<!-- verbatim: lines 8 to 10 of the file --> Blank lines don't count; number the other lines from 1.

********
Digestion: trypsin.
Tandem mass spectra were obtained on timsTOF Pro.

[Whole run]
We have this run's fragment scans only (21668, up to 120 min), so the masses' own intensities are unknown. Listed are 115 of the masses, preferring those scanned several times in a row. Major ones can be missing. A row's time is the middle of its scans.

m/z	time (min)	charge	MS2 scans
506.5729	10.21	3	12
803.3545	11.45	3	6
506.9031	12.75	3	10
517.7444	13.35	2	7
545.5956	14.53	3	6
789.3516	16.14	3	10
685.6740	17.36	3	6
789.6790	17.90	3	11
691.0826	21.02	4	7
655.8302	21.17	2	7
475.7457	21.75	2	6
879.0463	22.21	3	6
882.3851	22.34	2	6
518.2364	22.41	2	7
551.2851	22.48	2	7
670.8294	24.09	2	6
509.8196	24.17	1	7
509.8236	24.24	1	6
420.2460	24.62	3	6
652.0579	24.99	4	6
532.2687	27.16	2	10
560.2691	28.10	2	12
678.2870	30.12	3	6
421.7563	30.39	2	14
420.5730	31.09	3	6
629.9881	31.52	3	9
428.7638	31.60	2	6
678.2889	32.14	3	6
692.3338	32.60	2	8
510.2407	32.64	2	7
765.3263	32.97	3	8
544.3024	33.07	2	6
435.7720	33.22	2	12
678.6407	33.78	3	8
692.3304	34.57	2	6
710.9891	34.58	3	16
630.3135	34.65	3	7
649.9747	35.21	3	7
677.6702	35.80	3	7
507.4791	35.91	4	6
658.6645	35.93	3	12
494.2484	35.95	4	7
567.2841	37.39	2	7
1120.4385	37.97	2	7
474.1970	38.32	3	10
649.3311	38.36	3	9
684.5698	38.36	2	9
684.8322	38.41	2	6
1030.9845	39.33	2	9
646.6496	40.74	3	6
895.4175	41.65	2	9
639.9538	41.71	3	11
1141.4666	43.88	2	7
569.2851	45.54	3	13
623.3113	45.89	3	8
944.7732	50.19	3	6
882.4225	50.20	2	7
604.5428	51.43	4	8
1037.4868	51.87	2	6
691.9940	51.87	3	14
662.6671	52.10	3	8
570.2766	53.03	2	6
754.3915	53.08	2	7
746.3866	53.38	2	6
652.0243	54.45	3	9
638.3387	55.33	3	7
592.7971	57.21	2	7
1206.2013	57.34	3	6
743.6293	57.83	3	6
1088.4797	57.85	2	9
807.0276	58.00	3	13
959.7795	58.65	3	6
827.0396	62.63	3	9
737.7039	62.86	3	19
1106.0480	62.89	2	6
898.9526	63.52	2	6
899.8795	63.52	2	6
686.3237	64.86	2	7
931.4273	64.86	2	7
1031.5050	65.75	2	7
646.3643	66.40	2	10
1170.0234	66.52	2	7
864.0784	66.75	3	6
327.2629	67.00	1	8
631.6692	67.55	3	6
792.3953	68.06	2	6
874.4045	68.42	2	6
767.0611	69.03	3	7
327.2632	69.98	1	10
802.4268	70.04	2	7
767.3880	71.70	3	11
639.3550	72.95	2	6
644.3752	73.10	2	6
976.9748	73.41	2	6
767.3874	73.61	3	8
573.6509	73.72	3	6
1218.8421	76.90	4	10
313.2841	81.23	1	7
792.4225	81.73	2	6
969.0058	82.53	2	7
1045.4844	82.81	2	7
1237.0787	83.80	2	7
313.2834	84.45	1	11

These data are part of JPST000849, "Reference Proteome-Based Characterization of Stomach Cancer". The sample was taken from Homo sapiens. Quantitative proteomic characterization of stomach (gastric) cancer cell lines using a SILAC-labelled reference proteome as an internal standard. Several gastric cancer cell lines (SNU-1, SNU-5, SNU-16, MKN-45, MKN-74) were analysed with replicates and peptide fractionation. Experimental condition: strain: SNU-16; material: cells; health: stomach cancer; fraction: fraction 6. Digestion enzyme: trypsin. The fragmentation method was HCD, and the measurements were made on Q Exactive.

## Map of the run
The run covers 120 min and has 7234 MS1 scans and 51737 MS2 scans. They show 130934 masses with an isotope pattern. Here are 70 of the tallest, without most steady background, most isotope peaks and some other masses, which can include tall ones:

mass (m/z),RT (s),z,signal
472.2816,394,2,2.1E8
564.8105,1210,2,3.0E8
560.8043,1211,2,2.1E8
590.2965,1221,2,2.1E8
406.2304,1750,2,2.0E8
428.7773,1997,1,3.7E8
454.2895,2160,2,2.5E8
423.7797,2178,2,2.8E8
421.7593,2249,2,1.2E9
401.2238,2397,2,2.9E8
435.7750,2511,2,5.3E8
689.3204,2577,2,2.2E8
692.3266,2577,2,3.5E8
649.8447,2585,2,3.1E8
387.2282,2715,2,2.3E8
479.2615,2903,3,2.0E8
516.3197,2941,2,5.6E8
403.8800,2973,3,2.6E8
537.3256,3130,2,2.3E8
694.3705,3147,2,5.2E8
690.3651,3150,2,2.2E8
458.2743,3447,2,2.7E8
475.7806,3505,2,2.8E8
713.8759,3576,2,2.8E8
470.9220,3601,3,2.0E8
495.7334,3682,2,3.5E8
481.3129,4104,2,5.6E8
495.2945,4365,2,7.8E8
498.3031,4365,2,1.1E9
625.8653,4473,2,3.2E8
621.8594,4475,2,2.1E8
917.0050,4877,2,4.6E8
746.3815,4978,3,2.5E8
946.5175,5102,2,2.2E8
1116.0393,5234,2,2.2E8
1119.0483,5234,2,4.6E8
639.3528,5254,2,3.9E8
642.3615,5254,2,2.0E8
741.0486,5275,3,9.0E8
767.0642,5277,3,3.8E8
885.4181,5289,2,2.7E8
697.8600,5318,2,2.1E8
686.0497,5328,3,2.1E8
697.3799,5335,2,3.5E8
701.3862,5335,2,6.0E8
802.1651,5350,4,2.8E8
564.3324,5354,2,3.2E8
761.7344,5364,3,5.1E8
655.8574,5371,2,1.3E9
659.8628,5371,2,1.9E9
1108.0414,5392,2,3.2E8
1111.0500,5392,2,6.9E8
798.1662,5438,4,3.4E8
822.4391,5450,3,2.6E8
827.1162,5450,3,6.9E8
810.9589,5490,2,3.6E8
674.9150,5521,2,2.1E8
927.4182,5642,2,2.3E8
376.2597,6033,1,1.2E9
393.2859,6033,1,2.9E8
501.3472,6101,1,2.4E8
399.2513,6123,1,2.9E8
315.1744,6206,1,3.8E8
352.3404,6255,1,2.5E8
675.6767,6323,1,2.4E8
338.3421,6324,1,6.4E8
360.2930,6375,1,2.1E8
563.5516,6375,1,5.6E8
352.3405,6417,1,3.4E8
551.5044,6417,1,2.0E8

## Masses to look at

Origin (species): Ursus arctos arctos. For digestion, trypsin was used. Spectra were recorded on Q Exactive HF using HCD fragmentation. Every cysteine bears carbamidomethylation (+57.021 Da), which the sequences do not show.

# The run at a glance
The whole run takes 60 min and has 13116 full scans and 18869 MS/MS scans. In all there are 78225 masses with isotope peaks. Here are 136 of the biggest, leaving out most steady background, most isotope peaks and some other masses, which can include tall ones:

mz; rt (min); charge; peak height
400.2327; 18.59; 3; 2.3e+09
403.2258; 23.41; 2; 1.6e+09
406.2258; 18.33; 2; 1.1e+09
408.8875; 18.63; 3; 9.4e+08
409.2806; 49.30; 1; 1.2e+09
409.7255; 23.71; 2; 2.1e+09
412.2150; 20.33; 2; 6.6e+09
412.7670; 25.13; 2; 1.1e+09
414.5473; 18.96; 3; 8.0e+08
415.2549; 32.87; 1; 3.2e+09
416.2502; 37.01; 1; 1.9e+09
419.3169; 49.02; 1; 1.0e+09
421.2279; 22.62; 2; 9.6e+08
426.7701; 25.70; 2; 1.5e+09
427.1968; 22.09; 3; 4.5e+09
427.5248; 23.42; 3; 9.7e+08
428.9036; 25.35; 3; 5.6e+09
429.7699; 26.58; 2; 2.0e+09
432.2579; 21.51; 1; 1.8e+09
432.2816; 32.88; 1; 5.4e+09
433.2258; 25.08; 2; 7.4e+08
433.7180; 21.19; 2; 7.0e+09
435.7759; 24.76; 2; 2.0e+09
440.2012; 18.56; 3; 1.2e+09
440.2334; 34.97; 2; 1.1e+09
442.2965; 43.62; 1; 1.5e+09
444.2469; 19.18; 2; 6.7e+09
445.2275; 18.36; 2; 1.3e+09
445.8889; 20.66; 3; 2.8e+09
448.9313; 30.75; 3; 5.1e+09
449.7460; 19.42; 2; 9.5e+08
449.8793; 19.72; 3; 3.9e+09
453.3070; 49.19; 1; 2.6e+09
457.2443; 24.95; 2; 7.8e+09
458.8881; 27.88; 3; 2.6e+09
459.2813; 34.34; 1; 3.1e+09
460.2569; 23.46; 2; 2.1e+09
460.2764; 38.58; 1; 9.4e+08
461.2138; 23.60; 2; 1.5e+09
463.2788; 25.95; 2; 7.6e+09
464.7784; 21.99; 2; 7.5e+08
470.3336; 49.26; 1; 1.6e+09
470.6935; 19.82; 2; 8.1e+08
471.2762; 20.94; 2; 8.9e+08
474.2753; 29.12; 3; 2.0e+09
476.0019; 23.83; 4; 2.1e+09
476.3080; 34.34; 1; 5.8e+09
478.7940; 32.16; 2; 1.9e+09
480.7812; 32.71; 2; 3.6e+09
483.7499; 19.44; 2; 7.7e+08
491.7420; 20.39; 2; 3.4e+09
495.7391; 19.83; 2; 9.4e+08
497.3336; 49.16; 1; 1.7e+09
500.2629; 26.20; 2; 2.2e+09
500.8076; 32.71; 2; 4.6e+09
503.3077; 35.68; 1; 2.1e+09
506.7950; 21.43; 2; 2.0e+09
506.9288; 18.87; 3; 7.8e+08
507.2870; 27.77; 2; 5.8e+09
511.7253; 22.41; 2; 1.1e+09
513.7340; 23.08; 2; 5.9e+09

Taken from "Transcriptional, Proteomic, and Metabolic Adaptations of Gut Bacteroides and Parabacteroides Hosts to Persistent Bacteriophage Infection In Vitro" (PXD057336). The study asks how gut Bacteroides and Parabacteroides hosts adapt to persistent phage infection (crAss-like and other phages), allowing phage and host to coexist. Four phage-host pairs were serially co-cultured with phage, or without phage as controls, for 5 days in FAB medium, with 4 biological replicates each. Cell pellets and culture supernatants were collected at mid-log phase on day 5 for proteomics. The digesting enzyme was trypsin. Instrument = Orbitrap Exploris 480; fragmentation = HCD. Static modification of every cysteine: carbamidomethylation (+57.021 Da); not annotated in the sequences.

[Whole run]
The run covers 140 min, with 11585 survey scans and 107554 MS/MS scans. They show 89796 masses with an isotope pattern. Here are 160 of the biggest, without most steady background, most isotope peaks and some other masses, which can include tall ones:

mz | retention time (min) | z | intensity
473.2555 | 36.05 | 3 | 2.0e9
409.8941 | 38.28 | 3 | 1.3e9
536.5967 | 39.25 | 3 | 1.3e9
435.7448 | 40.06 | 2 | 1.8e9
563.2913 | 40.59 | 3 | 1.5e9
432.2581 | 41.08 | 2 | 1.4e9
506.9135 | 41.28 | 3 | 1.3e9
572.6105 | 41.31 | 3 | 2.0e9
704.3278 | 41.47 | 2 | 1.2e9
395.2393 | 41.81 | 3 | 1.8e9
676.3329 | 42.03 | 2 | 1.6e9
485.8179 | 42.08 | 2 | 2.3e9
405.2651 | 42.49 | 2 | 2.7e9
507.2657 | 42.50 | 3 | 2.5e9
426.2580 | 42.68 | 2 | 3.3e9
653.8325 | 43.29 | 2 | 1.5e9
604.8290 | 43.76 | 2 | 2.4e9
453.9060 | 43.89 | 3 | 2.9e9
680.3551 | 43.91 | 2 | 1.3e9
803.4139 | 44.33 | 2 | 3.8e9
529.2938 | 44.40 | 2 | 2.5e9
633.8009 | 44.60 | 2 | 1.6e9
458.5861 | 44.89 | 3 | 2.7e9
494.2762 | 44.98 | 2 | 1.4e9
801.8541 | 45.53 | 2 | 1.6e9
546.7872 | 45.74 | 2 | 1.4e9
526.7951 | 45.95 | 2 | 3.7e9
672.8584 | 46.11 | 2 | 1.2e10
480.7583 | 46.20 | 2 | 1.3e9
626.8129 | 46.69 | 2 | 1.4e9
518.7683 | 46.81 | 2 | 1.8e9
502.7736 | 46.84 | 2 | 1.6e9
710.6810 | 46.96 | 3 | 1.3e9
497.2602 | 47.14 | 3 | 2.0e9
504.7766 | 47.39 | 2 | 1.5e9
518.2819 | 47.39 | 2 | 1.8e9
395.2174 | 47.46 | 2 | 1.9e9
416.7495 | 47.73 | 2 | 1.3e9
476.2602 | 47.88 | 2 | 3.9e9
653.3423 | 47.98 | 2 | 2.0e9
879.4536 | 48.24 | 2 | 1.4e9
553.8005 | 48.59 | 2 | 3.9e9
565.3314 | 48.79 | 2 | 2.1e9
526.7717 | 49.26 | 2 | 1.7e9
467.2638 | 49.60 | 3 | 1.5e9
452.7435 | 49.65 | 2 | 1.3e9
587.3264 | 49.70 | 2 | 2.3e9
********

506.9031	12.75	3	10
517.7444	13.35	2	7
545.5956	14.53	3	6